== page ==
18 Pages Posted: 12 Mar 2014
Date Written: November 20, 2013
The oldest GAAR in the world is a somewhat crude instrument that has been honed to a very sharp edge by the New Zealand Supreme Court. The GAAR in New Zealand is classic evidence that, at least in New Zealand, such broadly worded anti-avoidance provisions are ultimately judge-made law. This is borne out through an analysis of the history of the jurisprudence relating to the GAAR which this article seeks to do.
The consistent problem of the New Zealand GAAR, and perhaps any statutory GAAR, is that it is drafted too broadly to provide certainty of outcomes to taxpayers, revenue officials and the judiciary. There are, of course, reasons why Parliament drafted it widely. Its purpose is to anticipate and defeat the ingenious tax planning of clever people. The process of statutory interpretation of the GAAR in New Zealand has been, and is, fundamentally, one of judges trying to make sense of a provision which on a literal interpretation has never made sense.
That the New Zealand GAAR is predominantly judge-made law also explains, in so far as it is possible, how the events of the last five years have quite significantly changed and developed the New Zealand tax avoidance landscape. This article attempts to explain the recent experience in the light of the features of the New Zealand GAAR.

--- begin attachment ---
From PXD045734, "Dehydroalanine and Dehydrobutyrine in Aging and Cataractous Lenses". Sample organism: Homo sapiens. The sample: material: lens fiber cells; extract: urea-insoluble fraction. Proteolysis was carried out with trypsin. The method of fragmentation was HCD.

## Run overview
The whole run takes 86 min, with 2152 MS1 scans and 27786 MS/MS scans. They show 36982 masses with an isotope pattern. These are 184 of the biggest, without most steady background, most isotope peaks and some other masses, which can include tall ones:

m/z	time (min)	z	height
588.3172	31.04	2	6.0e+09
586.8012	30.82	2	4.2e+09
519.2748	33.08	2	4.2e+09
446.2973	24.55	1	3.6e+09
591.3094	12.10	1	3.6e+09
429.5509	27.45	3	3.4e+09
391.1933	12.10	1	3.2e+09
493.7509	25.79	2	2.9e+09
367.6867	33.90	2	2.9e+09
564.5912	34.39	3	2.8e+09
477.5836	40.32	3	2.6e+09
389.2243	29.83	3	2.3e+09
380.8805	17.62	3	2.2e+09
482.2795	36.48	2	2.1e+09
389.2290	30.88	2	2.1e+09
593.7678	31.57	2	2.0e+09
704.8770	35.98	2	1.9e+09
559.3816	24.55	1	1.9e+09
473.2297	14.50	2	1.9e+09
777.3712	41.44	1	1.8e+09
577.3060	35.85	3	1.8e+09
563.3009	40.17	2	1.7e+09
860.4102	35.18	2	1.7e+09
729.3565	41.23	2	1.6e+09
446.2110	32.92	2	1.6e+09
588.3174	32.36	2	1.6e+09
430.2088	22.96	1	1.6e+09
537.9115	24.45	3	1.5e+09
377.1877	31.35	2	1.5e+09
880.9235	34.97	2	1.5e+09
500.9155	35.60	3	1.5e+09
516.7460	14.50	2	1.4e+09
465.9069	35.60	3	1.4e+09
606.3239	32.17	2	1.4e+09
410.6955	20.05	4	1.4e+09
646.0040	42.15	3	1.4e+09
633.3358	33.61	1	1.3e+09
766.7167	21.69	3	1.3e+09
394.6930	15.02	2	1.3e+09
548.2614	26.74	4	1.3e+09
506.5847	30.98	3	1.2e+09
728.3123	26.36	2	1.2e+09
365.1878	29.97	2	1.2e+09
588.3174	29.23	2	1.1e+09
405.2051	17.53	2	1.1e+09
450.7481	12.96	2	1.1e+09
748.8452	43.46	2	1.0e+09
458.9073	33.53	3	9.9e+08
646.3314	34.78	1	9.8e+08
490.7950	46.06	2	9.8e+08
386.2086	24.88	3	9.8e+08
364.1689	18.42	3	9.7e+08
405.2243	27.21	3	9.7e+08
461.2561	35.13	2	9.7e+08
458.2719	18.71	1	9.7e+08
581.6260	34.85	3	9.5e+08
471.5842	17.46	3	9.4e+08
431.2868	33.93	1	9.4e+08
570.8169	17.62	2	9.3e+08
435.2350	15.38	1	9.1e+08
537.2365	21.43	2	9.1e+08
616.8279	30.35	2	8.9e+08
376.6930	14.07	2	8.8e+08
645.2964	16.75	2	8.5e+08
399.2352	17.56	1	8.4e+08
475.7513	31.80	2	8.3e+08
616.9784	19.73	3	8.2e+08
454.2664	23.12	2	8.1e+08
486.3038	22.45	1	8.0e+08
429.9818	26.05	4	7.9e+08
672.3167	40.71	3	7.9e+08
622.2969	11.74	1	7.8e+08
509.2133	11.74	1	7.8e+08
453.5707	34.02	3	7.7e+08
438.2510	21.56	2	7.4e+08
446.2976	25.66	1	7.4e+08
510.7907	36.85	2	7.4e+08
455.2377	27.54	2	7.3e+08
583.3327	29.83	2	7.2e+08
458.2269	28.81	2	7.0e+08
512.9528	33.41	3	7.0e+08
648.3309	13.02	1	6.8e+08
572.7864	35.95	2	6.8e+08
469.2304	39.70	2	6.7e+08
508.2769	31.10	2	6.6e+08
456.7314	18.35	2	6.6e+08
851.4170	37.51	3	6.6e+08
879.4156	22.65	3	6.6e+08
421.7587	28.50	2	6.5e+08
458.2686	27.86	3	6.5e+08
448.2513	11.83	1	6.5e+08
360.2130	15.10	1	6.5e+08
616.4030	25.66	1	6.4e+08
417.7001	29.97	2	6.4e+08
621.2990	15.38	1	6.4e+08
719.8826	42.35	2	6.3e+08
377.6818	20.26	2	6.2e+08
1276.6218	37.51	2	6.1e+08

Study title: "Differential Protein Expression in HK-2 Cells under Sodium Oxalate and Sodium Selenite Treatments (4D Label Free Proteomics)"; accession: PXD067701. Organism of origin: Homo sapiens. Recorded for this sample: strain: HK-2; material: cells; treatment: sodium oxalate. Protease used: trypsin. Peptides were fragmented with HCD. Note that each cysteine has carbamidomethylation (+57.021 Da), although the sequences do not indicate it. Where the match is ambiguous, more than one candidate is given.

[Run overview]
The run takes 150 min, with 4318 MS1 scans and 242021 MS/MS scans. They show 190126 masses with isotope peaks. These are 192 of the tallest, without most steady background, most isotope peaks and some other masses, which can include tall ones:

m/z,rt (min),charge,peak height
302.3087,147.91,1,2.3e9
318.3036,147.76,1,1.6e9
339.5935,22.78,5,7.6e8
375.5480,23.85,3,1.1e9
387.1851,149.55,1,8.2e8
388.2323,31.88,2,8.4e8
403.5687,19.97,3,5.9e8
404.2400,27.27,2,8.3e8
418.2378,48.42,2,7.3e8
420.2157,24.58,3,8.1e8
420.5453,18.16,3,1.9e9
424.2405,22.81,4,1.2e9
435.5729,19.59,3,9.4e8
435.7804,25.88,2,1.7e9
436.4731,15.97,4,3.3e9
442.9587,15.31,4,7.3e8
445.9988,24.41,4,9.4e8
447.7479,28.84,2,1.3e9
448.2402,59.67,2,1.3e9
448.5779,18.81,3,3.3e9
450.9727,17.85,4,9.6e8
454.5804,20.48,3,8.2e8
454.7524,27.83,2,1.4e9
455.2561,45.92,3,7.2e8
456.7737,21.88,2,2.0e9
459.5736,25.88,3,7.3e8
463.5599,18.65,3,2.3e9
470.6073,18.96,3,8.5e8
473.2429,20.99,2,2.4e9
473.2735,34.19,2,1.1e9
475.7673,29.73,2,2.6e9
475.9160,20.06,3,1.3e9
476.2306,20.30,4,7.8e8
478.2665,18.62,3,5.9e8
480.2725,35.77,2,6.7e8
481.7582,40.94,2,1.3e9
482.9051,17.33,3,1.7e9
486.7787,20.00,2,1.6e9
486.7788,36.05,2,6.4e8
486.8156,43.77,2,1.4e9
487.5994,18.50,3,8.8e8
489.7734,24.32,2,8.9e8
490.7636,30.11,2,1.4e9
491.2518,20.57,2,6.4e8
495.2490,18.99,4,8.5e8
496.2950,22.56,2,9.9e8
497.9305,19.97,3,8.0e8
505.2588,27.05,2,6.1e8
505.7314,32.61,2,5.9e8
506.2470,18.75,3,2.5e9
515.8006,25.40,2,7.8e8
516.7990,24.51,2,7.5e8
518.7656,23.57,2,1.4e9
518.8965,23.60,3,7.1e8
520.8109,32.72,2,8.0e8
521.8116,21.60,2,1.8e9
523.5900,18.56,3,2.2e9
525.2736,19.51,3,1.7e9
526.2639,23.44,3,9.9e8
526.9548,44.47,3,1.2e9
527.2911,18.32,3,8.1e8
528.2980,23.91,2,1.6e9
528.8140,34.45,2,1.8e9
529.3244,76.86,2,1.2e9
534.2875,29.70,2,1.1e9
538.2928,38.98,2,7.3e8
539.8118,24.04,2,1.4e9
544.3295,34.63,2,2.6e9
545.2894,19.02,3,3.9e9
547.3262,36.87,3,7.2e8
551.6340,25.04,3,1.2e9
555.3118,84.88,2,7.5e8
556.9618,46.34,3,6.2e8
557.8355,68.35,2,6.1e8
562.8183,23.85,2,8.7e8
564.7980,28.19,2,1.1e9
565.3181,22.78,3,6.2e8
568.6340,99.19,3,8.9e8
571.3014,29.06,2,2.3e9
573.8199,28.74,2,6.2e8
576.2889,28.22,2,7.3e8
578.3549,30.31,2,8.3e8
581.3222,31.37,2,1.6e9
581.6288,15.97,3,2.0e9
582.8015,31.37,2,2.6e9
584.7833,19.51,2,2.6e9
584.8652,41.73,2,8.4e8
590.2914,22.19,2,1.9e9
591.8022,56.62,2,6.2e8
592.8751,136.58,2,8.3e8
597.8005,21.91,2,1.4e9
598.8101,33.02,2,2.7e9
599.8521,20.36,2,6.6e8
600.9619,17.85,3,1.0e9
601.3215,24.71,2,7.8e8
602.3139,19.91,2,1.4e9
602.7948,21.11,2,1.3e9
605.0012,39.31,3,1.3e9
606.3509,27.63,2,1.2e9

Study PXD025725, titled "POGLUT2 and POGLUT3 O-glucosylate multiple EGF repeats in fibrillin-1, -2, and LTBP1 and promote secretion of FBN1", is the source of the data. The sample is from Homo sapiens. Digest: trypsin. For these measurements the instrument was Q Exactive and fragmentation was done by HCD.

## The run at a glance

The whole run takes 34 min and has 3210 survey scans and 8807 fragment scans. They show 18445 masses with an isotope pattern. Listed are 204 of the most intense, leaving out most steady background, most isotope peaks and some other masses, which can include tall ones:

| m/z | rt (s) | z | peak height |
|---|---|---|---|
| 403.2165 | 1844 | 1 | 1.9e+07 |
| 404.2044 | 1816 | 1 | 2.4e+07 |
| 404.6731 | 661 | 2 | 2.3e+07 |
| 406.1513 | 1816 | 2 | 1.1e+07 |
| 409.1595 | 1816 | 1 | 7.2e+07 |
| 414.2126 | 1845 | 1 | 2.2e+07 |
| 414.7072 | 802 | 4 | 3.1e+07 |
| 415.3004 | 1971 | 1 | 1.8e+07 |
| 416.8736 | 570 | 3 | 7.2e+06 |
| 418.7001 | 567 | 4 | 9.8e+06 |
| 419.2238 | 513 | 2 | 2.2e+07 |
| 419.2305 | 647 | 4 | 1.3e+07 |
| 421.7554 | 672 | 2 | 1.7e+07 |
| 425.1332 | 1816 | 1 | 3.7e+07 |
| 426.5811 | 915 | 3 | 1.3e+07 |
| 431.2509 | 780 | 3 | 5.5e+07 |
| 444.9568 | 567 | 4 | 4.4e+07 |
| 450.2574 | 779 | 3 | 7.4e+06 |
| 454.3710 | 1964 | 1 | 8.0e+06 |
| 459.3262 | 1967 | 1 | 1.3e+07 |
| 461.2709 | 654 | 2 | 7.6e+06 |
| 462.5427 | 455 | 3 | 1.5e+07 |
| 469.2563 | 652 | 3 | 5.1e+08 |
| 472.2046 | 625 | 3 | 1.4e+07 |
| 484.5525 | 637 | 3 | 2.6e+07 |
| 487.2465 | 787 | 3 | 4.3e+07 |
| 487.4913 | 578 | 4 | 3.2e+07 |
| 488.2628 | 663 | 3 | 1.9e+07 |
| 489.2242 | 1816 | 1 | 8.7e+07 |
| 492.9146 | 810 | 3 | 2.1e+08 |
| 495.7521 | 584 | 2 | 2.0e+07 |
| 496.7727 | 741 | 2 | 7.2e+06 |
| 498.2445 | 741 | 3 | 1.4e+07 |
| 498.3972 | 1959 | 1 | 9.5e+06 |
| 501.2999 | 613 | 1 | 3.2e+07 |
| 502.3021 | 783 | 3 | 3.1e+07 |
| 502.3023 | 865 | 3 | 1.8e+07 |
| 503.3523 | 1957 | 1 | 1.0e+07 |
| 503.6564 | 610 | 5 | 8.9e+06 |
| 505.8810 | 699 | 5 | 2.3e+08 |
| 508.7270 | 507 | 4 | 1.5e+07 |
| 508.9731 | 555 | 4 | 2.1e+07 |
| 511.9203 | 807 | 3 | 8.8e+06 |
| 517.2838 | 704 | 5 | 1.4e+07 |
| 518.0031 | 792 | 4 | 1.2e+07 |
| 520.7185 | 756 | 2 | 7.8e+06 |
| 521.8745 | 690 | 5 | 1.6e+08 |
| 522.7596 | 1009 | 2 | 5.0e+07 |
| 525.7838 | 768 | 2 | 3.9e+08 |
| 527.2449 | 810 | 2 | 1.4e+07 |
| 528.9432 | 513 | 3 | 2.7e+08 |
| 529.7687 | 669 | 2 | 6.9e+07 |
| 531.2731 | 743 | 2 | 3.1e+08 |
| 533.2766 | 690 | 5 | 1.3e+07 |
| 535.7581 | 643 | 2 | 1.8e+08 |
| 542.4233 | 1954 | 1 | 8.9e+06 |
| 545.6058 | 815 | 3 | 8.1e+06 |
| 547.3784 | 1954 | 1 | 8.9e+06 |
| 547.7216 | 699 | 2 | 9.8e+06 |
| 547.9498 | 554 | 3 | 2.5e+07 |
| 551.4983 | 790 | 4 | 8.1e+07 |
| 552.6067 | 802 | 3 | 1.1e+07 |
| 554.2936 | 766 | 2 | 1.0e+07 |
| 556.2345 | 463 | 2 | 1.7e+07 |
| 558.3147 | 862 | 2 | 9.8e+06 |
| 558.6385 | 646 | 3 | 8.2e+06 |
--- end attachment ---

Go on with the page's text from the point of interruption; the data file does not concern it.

Keywords: General anti-avoidance rule, GAAR, tax avoidance, judge made law, statutory interpretation, certainty of law, integrity of the tax system
JEL Classification: K34
Suggested Citation: Suggested Citation
Elliffe, Craig, Policy Forum: New Zealand's General Anti-Avoidance Rule (GAAR) - A Triumph of Flexibility Over Certainty. (November 20, 2013). Canadian Tax Journal/Revue Fiscale Canadienne, Vol. 62, No. 1, 2014. Available at SSRN: https://ssrn.com/abstract=2406659